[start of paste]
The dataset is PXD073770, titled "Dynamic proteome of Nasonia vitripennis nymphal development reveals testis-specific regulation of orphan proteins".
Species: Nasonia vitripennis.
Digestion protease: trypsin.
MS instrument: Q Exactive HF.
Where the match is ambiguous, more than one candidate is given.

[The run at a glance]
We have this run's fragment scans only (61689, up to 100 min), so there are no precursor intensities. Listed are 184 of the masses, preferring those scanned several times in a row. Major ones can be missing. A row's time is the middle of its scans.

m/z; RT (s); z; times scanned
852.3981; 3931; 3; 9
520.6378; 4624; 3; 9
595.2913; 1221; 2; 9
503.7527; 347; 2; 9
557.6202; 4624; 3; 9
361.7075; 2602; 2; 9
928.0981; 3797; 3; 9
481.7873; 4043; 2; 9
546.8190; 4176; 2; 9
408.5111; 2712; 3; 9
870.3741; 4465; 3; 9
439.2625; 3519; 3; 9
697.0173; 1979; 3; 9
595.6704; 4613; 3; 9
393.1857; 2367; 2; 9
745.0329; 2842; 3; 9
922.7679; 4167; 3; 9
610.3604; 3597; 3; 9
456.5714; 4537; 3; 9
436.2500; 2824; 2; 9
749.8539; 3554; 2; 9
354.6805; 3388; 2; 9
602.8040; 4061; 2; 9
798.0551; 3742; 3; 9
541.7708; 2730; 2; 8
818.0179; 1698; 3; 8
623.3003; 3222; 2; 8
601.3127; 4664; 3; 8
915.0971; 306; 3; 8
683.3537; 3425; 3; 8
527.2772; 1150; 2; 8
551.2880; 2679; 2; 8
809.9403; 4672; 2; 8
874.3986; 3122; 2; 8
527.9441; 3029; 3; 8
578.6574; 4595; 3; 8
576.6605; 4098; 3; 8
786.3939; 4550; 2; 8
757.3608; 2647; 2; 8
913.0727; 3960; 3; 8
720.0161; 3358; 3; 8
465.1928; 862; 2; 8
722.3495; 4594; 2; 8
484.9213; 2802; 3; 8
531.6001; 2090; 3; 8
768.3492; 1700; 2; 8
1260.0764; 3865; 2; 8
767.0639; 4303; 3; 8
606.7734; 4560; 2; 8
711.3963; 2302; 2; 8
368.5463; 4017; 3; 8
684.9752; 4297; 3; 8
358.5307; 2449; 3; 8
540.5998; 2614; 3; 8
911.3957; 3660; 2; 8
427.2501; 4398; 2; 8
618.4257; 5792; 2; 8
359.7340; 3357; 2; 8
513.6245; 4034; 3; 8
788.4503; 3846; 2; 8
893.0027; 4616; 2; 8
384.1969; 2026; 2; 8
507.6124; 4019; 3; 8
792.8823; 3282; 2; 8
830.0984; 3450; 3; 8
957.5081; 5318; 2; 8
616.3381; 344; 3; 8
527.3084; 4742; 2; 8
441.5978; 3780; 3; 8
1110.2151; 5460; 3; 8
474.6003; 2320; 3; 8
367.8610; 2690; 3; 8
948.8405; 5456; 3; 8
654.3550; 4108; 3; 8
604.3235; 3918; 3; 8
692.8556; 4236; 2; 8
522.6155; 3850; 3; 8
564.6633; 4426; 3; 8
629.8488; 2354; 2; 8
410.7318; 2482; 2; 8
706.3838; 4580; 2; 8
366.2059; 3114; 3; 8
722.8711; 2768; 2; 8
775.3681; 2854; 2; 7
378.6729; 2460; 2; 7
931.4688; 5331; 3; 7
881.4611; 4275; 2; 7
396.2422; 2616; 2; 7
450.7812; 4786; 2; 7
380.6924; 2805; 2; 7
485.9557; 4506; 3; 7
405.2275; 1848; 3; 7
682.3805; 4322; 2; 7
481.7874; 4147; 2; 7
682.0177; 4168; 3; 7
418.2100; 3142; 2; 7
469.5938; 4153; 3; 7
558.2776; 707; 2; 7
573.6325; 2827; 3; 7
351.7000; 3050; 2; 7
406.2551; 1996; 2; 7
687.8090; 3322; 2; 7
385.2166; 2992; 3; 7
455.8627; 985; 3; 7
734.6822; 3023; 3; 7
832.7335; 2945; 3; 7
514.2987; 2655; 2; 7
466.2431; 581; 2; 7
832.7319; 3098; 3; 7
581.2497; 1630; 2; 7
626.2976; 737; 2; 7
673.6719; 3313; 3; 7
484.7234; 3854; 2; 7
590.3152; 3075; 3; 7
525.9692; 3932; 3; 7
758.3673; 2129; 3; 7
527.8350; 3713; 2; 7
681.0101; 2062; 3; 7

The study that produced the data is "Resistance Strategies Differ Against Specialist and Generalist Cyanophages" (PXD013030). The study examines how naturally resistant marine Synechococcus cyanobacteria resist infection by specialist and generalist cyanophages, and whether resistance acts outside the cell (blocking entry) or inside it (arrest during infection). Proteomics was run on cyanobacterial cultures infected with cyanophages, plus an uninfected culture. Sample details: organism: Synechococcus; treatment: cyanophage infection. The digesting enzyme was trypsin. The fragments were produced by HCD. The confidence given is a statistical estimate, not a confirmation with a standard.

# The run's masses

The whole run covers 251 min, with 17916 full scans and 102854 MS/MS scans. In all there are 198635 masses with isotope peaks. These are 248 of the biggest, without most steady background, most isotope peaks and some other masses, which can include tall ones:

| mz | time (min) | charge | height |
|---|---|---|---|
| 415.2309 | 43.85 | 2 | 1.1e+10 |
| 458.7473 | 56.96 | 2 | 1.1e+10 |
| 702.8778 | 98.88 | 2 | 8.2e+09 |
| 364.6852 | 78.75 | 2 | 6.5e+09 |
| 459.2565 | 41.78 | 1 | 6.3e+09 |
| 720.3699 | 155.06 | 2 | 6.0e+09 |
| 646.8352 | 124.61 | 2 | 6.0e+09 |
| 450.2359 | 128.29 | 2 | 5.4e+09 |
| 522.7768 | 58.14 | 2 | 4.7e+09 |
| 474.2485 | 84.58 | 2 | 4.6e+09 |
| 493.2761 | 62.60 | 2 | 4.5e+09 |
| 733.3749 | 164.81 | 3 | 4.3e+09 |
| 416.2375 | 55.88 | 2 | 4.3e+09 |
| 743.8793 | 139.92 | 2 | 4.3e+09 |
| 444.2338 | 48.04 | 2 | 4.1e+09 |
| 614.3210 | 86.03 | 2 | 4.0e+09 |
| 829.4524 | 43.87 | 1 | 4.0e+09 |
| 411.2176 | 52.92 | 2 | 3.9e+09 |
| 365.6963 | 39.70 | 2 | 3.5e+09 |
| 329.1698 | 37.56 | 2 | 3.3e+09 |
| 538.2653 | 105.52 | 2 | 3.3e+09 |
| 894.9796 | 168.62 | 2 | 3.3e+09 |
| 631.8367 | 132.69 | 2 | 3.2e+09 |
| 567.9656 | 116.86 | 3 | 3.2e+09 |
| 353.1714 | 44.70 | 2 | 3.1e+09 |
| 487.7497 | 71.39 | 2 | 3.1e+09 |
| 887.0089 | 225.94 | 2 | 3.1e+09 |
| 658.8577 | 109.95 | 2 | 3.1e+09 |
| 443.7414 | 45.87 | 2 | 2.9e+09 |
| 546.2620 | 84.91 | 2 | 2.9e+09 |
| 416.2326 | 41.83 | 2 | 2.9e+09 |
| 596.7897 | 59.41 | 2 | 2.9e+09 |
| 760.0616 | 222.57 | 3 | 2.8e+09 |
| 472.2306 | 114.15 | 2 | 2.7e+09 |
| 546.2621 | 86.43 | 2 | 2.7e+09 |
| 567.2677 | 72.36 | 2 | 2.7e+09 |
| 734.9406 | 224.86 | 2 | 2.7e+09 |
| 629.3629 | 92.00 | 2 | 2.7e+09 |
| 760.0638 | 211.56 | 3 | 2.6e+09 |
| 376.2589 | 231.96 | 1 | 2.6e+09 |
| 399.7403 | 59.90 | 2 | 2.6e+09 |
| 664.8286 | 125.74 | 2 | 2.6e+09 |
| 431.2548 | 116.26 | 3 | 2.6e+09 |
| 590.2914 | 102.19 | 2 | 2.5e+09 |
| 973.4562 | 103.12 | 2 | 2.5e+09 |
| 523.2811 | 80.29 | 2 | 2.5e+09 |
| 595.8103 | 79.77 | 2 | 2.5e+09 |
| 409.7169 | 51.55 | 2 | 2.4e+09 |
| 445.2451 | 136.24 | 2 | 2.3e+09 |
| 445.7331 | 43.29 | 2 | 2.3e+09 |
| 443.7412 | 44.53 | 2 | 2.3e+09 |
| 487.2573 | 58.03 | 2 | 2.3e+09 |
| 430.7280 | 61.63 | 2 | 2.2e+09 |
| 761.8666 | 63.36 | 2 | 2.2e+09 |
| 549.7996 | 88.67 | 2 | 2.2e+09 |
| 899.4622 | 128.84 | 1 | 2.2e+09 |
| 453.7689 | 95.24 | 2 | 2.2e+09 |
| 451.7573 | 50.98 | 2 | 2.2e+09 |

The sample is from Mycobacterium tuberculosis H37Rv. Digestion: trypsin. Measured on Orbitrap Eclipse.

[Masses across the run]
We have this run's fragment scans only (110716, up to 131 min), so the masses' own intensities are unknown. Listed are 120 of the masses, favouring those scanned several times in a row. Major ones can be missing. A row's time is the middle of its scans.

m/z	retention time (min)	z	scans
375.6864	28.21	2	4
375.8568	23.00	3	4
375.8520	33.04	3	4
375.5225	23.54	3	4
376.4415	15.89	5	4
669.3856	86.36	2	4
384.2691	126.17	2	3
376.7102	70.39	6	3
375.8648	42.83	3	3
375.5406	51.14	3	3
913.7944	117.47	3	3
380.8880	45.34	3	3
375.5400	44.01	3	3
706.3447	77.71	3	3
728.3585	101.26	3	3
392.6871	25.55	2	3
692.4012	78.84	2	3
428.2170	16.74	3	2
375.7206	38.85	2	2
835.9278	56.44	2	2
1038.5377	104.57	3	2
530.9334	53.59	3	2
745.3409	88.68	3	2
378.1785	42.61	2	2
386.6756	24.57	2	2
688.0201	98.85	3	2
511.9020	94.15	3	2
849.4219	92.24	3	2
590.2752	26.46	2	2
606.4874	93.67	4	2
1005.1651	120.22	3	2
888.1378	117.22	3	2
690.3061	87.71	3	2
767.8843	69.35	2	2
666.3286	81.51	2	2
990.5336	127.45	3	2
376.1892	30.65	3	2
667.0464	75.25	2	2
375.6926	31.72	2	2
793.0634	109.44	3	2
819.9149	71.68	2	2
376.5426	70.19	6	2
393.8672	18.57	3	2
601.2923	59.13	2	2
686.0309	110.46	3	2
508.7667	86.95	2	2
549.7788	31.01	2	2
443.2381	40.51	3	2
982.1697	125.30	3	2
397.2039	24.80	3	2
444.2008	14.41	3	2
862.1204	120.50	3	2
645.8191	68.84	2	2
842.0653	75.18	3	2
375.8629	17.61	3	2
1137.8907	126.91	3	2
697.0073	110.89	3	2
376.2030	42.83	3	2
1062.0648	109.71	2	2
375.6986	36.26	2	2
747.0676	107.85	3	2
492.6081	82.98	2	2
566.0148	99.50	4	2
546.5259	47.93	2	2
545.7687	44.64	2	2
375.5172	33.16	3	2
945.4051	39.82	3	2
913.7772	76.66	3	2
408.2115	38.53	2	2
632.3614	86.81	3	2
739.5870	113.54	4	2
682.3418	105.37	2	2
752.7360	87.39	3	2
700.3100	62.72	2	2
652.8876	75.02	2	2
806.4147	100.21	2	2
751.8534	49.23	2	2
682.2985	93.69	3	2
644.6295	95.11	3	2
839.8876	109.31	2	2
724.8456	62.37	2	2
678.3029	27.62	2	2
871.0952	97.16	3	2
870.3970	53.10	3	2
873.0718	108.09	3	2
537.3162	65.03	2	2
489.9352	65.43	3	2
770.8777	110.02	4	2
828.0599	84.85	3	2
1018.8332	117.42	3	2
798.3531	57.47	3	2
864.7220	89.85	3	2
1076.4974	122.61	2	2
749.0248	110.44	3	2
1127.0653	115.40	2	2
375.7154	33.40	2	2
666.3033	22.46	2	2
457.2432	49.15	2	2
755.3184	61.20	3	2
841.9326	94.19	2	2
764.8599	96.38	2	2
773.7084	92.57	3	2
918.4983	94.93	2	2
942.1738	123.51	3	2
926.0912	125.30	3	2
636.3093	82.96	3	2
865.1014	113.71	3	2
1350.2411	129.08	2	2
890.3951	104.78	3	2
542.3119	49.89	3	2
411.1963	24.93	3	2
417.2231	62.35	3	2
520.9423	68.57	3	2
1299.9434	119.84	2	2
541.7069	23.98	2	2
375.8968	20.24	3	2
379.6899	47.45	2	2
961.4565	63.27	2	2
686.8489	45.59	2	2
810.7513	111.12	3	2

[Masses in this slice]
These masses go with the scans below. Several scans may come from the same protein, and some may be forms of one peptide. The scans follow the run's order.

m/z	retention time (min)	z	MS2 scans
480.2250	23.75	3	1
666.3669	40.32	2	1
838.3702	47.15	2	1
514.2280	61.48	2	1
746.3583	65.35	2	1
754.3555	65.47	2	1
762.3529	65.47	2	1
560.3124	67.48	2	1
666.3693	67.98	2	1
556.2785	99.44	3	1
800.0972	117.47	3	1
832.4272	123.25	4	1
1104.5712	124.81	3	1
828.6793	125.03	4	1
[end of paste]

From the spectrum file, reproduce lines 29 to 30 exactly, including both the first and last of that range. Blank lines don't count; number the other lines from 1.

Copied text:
749.8539; 3554; 2; 9
354.6805; 3388; 2; 9